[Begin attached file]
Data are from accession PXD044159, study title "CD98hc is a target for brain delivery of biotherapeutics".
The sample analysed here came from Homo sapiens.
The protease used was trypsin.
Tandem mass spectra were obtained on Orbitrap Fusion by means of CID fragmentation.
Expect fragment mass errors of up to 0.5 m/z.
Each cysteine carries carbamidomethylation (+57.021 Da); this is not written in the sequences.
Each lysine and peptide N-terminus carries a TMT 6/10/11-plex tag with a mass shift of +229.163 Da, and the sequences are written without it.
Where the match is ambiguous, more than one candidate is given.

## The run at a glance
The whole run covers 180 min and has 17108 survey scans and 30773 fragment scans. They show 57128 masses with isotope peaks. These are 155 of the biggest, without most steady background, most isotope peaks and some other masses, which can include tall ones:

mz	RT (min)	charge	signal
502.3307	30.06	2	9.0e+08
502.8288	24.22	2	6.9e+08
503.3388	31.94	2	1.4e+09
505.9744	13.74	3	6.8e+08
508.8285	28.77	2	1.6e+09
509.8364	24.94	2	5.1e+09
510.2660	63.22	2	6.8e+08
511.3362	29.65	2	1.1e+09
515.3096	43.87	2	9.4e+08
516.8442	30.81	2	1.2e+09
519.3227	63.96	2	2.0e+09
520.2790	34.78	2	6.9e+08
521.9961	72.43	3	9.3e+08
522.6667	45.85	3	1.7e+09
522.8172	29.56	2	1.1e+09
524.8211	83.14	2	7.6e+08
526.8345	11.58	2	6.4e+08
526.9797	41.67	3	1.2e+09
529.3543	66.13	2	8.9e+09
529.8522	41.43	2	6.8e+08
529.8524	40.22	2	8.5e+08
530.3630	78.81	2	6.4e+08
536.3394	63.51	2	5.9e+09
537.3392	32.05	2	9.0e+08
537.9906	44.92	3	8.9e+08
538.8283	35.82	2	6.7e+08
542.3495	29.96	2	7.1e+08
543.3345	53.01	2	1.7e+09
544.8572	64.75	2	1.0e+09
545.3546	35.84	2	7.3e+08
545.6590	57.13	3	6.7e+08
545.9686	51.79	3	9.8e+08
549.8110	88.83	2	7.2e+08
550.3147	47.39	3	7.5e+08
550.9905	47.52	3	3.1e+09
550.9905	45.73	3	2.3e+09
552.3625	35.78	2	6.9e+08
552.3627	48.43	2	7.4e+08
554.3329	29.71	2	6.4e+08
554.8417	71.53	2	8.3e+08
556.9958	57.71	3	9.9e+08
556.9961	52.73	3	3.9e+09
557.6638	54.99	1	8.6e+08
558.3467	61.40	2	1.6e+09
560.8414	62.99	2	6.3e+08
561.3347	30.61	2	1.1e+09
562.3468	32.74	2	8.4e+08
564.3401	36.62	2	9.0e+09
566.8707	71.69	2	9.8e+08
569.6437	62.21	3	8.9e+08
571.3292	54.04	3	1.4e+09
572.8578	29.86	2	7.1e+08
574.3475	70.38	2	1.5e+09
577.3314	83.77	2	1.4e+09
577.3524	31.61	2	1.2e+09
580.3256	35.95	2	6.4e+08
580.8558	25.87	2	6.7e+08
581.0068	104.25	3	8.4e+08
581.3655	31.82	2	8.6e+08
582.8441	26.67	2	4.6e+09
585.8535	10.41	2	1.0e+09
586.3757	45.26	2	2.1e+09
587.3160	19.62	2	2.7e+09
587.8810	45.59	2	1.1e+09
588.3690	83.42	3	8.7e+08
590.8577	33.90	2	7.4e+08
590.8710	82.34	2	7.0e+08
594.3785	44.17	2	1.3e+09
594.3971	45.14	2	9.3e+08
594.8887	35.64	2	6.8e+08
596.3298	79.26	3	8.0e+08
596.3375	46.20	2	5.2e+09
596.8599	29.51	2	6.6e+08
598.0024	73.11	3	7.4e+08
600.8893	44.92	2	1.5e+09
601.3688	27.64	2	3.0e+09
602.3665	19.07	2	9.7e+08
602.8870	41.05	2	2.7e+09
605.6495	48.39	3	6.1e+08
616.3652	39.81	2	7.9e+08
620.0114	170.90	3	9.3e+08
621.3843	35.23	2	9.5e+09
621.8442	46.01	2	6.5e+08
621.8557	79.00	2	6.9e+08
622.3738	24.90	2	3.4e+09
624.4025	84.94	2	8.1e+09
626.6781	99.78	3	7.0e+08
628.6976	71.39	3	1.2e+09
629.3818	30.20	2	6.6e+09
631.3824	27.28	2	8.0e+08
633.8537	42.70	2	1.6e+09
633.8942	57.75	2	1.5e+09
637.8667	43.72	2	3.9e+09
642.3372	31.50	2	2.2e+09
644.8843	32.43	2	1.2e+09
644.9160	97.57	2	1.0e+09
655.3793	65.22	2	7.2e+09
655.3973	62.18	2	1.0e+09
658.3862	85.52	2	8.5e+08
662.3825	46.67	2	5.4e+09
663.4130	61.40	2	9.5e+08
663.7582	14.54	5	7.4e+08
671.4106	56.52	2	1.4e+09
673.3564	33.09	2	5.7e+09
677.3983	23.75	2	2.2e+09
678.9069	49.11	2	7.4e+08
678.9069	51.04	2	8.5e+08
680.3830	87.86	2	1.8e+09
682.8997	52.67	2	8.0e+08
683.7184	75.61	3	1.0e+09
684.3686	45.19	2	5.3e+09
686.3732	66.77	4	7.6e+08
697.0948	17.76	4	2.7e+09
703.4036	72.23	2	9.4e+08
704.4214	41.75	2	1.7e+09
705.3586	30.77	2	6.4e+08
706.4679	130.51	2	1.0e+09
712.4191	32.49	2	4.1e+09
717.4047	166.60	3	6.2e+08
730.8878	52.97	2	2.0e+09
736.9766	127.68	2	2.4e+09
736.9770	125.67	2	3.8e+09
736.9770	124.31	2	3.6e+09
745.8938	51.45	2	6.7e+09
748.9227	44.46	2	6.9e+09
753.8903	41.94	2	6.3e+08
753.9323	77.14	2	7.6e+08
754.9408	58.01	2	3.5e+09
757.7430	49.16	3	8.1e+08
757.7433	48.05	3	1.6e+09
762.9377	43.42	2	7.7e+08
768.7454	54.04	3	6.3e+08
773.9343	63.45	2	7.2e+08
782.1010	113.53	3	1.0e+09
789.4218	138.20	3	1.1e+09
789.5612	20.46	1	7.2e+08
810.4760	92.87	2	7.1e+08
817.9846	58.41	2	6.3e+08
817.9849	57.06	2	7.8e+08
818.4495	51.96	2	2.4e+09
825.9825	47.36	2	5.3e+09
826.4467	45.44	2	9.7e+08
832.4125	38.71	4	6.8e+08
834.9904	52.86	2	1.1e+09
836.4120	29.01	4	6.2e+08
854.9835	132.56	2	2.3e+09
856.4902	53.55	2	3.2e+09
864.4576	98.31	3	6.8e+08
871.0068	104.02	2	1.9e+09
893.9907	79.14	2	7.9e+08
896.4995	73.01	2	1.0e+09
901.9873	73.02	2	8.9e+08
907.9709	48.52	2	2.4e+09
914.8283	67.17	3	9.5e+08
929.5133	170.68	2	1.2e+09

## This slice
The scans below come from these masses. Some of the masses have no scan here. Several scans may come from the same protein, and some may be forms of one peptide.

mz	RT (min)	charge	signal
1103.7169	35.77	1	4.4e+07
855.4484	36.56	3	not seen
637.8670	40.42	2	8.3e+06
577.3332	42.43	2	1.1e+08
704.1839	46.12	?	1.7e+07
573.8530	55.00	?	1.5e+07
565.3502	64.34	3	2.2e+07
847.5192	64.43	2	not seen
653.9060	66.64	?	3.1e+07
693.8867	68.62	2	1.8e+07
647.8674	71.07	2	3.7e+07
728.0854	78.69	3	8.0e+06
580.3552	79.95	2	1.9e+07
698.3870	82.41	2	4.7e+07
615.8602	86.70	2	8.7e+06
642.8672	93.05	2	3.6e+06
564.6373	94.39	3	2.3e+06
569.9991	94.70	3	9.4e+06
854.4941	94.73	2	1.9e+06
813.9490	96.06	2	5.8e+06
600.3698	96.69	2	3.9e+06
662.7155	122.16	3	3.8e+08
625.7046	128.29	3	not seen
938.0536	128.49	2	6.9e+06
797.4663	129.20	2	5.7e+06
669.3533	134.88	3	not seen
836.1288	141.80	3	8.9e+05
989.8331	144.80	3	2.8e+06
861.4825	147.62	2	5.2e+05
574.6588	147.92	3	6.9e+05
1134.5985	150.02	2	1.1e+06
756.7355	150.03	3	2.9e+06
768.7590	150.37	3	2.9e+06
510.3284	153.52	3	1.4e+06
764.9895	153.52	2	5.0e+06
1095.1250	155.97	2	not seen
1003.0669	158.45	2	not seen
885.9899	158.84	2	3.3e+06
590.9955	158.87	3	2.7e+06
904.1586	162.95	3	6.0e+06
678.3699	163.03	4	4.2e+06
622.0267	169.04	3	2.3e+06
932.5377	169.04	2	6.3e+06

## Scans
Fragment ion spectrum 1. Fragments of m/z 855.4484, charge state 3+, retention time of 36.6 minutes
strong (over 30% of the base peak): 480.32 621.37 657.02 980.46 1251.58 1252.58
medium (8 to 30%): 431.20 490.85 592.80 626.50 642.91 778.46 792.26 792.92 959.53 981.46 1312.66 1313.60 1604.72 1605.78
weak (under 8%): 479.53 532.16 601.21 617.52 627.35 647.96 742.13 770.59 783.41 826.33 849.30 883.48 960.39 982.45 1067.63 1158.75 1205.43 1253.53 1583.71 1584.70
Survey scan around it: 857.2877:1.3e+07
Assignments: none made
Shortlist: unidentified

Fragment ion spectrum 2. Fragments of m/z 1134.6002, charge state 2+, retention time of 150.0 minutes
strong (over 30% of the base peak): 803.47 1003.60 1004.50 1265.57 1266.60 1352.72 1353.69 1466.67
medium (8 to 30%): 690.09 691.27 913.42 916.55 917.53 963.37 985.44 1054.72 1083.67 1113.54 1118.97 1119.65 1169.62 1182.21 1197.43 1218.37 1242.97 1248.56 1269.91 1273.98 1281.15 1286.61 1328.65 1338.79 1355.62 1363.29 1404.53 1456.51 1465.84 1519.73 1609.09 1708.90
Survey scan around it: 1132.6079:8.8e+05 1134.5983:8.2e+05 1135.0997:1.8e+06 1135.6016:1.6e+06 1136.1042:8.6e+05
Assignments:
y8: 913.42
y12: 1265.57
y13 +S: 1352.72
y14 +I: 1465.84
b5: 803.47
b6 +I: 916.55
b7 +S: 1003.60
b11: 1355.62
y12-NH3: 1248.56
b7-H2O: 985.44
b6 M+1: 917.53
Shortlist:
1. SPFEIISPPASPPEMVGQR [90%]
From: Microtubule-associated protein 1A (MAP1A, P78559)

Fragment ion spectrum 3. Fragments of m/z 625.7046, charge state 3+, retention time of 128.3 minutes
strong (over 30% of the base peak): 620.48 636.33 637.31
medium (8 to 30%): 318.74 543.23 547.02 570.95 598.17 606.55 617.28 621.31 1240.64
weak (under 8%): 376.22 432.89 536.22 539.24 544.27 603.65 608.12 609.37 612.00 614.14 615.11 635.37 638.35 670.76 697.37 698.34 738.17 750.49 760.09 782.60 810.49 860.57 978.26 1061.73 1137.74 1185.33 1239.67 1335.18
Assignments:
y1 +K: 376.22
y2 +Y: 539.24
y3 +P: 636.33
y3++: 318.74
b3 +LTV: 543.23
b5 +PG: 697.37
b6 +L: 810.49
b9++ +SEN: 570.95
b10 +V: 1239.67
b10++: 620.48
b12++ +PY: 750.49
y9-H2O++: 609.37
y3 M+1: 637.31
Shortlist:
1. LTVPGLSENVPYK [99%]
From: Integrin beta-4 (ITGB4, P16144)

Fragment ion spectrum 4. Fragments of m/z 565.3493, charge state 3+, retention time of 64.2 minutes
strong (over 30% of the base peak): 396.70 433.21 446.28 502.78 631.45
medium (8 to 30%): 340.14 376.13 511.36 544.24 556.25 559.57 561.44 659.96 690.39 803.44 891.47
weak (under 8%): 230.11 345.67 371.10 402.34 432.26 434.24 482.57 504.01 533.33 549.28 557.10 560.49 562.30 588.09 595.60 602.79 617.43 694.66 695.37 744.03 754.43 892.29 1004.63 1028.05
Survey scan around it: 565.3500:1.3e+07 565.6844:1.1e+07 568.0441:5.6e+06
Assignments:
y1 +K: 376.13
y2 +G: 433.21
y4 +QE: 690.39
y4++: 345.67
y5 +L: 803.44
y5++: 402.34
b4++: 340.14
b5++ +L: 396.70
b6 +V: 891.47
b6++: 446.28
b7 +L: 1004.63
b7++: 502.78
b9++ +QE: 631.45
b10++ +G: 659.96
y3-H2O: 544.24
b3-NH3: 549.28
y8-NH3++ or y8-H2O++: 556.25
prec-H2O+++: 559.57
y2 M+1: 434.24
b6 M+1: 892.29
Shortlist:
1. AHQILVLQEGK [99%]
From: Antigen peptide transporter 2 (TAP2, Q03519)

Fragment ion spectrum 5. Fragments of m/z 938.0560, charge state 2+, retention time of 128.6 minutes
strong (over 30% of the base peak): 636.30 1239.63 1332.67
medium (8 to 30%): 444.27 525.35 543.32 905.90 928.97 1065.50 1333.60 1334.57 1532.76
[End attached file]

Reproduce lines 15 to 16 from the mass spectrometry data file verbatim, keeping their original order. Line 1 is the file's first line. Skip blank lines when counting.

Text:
505.9744	13.74	3	6.8e+08
508.8285	28.77	2	1.6e+09